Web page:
Residential speeds. How your councillors voted

It seems like another decade, but it has only been a couple of months since Edmonton City Council debated and approved the new 40 km/h speed limit for all residential areas.

Covid-19 took hold of our lives the very week councillors made that historic decision. The traffic on our streets has all but evaporated. People can now roam their neighbourhoods (socially-distanced) at their leisure having to worry only about the occasional vehicle. The pandemic has brought families out to enjoy their streets in a way they never felt safe doing before.

Still, I think it’s important to document where individual councillors stood on the residential speed issue in March 2020.

The final decision to set the residential speed across the city at 40 km/h was actually the result of seven different votes. This list summarizes the five main issues.

30 km/h in the Core Zone

In favour: Iveson, Henderson, Knack, McKeen, Paquette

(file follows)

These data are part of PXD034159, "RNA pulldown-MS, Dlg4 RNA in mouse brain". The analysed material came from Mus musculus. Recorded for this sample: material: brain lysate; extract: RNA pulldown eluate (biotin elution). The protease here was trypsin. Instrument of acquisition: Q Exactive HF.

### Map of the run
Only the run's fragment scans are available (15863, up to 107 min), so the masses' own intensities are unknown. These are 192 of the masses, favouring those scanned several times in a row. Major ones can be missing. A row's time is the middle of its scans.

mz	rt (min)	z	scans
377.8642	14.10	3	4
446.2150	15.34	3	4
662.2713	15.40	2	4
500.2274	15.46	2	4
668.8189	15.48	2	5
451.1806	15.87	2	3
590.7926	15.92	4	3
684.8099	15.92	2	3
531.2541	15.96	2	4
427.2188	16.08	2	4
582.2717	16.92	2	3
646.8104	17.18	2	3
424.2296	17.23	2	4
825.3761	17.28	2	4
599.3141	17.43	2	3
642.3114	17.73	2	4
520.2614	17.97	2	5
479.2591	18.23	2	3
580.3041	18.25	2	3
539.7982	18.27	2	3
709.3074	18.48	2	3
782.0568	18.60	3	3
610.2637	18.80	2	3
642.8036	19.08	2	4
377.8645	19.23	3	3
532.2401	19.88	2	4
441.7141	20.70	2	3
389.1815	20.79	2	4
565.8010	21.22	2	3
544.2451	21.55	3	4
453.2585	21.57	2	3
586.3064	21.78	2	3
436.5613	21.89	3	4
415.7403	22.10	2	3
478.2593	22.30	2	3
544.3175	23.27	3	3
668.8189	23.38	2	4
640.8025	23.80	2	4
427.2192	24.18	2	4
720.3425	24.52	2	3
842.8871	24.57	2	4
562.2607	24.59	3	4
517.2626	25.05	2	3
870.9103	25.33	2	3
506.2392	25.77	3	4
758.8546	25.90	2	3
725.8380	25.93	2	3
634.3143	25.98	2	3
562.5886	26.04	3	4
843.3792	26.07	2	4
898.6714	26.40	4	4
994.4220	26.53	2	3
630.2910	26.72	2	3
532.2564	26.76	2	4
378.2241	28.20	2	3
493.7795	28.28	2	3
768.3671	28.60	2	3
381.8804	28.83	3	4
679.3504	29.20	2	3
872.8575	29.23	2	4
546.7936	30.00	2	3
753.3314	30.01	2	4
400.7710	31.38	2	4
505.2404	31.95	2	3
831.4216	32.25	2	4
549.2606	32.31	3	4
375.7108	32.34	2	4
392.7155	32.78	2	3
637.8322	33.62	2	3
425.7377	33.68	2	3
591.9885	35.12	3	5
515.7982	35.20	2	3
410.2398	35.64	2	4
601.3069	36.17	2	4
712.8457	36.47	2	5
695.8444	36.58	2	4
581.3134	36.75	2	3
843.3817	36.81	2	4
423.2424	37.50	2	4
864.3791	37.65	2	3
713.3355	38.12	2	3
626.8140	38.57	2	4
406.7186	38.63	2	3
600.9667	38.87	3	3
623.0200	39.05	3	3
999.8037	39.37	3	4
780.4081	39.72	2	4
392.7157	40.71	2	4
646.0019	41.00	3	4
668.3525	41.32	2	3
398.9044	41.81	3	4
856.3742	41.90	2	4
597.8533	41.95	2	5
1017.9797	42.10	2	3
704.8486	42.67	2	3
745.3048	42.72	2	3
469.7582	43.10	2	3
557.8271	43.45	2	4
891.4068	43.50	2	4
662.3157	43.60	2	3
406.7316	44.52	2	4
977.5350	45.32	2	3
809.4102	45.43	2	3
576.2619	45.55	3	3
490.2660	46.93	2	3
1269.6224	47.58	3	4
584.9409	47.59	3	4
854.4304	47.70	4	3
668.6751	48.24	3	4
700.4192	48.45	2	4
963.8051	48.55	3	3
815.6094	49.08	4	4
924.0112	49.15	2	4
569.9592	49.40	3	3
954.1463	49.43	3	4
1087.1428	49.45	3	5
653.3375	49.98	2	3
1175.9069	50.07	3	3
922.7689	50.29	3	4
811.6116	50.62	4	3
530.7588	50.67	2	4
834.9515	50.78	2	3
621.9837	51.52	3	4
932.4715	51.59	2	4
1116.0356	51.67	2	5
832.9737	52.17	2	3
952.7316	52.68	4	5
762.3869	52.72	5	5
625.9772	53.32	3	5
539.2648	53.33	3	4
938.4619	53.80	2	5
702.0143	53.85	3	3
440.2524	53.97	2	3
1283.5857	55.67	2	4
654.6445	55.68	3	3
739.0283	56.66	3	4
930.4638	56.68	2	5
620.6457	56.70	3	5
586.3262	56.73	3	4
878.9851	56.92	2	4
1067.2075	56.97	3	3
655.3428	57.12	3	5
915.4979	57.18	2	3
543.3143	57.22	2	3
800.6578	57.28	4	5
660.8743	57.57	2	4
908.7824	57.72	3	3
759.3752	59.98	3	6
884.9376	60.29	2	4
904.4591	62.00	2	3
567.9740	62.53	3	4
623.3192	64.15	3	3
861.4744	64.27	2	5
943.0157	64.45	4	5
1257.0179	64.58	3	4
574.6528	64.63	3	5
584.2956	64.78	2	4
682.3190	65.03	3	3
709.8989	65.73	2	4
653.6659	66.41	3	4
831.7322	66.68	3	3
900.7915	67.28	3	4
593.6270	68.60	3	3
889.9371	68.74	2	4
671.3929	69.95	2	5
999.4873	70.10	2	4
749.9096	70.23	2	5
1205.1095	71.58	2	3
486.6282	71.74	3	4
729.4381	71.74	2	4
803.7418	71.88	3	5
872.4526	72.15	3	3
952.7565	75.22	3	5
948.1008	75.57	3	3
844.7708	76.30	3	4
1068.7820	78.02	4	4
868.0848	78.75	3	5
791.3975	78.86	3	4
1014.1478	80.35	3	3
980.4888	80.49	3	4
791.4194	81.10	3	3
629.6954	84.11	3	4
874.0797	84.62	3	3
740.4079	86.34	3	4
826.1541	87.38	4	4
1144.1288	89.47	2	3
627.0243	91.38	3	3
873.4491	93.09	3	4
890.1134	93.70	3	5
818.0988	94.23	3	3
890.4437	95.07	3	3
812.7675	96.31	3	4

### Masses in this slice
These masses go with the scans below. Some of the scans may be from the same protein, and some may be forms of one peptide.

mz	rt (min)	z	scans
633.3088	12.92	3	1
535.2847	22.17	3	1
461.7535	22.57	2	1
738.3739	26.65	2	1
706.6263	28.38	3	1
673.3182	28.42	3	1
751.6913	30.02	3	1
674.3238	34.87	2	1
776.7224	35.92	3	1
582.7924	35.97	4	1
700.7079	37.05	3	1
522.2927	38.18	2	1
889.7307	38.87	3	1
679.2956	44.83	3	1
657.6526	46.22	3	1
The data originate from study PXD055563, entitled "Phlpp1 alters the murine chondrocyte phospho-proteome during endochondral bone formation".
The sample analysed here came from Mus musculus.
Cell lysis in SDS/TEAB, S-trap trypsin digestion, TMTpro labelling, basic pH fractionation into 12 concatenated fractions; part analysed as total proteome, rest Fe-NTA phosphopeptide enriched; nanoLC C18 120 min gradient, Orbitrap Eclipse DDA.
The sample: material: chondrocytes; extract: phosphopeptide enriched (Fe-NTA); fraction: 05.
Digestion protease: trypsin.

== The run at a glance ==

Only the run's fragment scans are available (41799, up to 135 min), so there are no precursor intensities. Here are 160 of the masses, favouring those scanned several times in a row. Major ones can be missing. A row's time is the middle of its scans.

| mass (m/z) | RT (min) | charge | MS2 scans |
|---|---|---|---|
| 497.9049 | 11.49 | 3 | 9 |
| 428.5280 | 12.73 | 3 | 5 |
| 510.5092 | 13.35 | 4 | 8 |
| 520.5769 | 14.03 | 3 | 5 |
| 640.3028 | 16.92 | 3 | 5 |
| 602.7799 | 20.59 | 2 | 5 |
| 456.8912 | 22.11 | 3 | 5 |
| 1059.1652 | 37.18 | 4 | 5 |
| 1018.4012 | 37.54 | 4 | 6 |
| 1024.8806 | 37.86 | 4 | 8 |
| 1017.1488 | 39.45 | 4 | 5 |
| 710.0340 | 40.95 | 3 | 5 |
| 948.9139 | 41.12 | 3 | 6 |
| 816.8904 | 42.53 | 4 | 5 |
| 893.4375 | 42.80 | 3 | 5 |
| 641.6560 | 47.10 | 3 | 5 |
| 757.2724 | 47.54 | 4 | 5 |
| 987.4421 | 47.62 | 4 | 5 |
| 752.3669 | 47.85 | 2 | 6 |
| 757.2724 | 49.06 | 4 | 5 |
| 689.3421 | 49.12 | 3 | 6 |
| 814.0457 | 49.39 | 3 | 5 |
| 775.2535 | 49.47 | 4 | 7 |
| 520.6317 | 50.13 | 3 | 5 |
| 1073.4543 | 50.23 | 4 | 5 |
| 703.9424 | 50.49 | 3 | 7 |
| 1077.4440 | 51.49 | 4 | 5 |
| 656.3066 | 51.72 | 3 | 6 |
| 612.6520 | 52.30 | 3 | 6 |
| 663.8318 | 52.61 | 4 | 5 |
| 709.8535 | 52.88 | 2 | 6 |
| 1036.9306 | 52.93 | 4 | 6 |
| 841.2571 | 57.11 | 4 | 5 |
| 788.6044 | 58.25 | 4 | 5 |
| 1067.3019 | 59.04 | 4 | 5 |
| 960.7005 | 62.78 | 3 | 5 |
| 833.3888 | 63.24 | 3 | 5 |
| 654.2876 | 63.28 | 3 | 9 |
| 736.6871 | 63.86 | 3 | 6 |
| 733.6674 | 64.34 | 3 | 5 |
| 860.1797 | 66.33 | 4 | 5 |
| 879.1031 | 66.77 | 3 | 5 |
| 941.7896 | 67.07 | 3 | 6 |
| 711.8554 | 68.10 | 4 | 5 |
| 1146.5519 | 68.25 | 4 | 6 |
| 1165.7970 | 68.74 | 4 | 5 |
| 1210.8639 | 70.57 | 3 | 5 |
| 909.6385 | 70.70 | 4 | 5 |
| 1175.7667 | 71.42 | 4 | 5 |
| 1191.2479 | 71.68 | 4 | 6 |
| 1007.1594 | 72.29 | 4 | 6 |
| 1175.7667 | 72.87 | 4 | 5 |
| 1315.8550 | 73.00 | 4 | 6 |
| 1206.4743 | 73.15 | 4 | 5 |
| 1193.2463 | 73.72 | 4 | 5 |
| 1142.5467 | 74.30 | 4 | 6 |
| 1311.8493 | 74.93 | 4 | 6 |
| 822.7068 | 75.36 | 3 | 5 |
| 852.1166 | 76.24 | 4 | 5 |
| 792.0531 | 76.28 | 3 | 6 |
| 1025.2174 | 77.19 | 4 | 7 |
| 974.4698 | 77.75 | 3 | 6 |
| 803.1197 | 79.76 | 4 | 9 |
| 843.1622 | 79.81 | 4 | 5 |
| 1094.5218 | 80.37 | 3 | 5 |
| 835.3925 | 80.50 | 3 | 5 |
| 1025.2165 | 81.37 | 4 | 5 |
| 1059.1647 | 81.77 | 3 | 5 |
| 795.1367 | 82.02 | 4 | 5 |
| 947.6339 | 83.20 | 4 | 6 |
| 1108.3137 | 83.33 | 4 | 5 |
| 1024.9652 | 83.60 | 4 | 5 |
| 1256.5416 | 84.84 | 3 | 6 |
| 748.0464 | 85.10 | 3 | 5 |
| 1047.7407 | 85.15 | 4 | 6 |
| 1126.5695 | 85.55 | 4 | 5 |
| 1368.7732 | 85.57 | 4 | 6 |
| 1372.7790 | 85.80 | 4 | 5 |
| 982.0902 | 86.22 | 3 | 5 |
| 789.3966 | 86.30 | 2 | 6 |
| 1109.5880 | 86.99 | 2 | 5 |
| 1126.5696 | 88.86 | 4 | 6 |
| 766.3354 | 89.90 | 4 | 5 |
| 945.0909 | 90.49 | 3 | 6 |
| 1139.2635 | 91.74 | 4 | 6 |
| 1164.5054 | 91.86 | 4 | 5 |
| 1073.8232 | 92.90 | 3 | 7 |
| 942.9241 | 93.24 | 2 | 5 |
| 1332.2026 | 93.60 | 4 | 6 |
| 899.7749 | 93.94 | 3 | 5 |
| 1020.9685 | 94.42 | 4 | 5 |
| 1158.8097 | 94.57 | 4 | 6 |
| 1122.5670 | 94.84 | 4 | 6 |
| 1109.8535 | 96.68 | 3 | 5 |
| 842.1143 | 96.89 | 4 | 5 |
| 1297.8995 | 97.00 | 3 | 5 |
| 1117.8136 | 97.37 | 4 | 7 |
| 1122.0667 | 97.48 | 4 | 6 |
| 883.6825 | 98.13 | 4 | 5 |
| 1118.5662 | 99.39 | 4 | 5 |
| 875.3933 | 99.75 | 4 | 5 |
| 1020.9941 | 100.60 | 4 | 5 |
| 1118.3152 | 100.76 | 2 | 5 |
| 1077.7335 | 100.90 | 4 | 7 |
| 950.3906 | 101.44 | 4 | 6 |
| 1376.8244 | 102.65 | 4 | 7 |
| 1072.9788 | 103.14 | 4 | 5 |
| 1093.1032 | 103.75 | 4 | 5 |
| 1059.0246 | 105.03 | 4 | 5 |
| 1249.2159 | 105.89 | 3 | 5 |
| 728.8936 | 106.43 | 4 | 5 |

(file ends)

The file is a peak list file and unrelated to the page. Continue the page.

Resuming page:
Opposed: Banga, Cartmell, Caterina, Dziadyk, Esslinger, Hamilton, Nickel, Walters

Lost: 8-5

40 km/h in the Core Zone

In Favour: Iveson, Esslinger, Hamilton, Henderson, Knack, McKeen, Paquette, Walters

Opposed: Banga, Cartmell, Caterina, Dziadyk, Nickel

Carried 8-5

30 k/hr in neighbourhoods outside the Core Zone

In favour: Iveson, Henderson, Knack, McKeen, Paquette

Opposed: Banga, Cartmell, Caterina, Dziadyk, Esslinger, Hamilton, Nickel, Walters

Lost 8-5

40k/hr in neighbourhoods outside the Core Zone

In Favour: Iveson, Esslinger, Hamilton, Henderson, Knack, McKeen, Paquette, Walters

Opposed: Banga, Cartmell, Caterina, Dziadyk, Nickel

Carried 8-5

40k/hr along Main Streets (portions of Whyte Ave., Jasper Ave. and other high pedestrian areas)

In favour: Iveson, Caterina,Esslinger, Henderson, Knack, McKeen, Paquette, Walters

Opposed: Banga, Cartmell, Dziadyk, Hamilton, Nickel

Carried 8-5

The result of these series of votes means the Council has voted to move forward with a 40 km/h speed limit for all residential areas of the city. The lower speed will also include some areas of Whyte Ave., Jasper Ave. and a few other areas which have high pedestrian traffic.

Clearly this issue i not sthe primary focus right now of a City Hall grappling with a pandemic. There will be time to discuss this again when the administration brings forward the needed bylaws in 2021. Perhaps what is happening now will make people realize the importance of having their neighbourhood streets as a safe haven for their families. We hope so.